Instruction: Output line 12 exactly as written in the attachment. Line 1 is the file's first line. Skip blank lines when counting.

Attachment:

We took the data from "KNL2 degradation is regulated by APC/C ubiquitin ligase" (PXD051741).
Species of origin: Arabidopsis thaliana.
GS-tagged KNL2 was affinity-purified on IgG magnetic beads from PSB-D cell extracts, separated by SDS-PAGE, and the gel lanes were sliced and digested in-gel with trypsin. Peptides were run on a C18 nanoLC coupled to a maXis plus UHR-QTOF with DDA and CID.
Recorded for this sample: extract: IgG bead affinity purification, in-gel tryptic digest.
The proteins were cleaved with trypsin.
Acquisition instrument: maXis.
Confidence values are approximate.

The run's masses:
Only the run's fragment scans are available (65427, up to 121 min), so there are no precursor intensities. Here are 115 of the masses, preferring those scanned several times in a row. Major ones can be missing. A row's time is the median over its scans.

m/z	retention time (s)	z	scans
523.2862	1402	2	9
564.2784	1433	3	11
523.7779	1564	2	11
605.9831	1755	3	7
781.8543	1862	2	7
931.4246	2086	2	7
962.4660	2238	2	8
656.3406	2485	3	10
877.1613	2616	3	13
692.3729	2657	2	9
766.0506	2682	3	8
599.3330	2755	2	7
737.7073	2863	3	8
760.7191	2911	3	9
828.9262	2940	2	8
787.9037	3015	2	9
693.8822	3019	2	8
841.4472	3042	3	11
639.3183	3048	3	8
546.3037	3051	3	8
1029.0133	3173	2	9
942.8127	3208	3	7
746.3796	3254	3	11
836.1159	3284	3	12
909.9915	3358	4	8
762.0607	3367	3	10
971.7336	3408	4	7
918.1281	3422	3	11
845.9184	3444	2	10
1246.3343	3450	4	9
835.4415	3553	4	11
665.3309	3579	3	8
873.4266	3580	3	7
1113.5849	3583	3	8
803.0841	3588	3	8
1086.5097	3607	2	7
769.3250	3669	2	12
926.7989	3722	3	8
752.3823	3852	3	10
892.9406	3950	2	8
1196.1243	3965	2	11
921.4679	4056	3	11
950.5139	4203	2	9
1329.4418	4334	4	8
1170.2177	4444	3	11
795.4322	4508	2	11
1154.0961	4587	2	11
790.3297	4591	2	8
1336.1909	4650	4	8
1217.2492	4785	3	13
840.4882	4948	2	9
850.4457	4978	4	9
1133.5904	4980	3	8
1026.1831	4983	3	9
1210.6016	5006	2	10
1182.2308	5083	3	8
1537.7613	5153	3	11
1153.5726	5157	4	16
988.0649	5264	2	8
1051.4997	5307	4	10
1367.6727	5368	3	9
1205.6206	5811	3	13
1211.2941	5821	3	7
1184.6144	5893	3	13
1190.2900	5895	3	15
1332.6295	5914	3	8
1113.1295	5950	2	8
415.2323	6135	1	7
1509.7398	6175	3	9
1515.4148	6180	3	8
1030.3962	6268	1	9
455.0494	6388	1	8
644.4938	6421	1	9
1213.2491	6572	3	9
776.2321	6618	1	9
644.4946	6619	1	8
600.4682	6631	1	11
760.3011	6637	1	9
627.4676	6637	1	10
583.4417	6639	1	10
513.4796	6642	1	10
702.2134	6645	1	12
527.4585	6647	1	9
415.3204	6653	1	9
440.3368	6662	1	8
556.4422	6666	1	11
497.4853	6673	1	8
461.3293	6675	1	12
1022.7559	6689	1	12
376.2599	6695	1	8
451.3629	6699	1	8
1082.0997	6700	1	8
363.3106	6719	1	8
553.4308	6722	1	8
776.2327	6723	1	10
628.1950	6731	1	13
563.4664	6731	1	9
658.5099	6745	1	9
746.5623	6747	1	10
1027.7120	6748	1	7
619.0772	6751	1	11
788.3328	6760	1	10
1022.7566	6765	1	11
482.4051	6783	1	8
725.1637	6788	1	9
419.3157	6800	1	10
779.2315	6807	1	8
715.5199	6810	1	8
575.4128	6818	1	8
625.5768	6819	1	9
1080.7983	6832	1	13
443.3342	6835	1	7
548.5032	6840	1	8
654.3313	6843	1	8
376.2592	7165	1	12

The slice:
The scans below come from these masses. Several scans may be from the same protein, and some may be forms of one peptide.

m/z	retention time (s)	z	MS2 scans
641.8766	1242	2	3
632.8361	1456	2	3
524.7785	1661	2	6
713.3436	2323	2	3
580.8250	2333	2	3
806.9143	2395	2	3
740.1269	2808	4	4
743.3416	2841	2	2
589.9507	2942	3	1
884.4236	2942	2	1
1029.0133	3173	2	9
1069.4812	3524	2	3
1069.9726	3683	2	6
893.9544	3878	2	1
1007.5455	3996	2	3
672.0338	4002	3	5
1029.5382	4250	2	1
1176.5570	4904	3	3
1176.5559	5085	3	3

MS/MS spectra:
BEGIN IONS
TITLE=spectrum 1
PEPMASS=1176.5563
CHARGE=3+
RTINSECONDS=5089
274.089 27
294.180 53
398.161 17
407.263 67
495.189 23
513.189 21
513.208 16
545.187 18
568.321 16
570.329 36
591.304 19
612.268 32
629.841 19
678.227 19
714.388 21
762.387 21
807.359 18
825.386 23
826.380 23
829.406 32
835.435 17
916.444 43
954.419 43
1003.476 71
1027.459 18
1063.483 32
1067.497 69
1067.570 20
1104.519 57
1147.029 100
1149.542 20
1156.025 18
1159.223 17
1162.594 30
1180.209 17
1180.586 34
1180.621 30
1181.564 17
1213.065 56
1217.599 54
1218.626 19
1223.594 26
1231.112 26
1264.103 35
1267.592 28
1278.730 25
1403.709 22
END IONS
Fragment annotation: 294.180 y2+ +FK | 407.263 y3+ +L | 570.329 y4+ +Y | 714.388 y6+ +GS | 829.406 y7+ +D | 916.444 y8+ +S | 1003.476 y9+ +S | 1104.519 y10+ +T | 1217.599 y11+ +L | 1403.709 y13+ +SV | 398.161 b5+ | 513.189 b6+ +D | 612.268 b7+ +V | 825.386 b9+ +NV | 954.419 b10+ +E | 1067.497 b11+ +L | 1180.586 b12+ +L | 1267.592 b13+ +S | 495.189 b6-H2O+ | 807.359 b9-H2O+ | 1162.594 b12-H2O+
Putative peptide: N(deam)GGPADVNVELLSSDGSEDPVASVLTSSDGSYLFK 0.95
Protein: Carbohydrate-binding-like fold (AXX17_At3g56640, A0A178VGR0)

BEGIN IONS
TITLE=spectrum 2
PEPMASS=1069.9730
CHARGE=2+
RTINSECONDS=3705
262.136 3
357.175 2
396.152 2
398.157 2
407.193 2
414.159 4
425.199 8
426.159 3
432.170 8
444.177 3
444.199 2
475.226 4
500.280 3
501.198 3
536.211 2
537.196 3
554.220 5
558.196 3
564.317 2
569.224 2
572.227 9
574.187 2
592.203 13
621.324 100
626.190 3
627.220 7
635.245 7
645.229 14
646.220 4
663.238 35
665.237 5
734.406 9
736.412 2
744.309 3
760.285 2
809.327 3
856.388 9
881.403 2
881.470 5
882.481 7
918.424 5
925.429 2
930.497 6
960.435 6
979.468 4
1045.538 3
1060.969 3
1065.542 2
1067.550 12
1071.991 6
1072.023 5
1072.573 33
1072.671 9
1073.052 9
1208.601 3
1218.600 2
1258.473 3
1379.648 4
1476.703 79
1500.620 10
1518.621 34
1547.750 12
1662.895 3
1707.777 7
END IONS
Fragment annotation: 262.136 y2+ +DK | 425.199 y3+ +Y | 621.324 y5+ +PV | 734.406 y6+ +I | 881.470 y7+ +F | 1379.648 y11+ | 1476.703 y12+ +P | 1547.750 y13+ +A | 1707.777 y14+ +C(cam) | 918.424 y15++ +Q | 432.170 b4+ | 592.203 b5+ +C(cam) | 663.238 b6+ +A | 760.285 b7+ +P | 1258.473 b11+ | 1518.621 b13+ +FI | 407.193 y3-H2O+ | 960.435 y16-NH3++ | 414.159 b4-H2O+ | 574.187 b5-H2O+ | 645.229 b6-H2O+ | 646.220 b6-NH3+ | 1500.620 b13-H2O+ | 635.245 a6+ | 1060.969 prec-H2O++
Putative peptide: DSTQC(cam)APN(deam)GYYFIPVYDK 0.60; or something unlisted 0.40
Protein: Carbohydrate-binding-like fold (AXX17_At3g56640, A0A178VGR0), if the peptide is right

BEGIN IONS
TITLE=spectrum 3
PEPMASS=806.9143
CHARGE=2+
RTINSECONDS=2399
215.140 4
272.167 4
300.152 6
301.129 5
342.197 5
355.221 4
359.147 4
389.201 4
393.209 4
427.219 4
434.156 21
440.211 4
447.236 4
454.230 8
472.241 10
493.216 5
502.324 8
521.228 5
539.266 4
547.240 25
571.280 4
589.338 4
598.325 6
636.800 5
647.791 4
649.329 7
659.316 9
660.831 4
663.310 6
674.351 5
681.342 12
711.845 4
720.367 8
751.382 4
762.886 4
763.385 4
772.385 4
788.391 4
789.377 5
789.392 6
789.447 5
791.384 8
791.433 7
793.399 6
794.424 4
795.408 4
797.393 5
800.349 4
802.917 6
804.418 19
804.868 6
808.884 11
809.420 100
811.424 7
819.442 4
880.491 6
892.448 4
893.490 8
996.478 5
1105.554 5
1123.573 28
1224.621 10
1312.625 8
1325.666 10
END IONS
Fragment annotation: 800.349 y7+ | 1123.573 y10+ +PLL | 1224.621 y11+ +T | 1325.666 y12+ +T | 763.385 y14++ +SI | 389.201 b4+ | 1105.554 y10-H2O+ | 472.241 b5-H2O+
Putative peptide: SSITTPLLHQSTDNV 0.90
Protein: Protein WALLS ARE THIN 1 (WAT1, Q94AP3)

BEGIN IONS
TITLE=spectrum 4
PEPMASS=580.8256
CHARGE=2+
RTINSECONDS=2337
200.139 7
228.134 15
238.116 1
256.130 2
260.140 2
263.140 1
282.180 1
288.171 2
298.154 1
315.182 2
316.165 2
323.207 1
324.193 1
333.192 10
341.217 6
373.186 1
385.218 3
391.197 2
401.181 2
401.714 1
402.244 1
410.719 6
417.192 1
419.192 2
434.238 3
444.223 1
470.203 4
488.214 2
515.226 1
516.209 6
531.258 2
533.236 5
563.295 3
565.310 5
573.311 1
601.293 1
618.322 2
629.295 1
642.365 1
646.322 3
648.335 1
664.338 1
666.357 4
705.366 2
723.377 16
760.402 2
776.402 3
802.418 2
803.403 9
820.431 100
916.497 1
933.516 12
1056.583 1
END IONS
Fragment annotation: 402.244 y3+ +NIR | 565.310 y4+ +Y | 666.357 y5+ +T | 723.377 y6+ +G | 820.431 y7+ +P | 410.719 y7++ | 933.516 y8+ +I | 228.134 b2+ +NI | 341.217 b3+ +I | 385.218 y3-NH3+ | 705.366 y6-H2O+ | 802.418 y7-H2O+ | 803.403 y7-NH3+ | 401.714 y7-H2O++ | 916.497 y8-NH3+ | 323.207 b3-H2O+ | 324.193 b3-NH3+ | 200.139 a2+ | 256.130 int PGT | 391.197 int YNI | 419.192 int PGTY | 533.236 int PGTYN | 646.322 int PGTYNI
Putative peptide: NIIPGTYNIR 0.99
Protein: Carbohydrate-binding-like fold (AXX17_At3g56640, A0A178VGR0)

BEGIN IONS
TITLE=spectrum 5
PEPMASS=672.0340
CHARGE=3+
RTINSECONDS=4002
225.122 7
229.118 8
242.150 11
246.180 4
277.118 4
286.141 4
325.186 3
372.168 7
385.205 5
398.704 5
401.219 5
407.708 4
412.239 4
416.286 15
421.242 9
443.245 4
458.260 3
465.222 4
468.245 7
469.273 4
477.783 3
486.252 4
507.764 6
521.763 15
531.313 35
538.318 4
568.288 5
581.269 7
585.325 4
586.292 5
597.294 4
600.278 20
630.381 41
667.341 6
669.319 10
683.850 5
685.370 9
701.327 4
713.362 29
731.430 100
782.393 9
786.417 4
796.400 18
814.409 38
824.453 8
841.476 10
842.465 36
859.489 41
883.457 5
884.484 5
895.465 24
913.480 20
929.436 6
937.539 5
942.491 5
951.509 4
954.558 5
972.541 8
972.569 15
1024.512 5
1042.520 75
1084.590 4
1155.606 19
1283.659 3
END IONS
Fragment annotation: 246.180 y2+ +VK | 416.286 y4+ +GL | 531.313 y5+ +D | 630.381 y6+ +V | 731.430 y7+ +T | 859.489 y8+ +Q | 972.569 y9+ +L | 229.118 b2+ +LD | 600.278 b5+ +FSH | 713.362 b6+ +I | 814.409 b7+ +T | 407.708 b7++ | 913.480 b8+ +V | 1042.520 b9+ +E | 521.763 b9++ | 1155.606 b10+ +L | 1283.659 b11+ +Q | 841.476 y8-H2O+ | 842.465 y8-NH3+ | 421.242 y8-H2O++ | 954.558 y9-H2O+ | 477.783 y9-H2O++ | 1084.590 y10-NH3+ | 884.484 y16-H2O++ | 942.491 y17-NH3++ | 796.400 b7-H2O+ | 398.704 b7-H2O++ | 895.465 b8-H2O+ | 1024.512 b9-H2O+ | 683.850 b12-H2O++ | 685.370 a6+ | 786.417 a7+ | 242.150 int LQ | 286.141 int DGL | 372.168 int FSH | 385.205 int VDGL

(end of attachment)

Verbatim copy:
564.2784	1433	3	11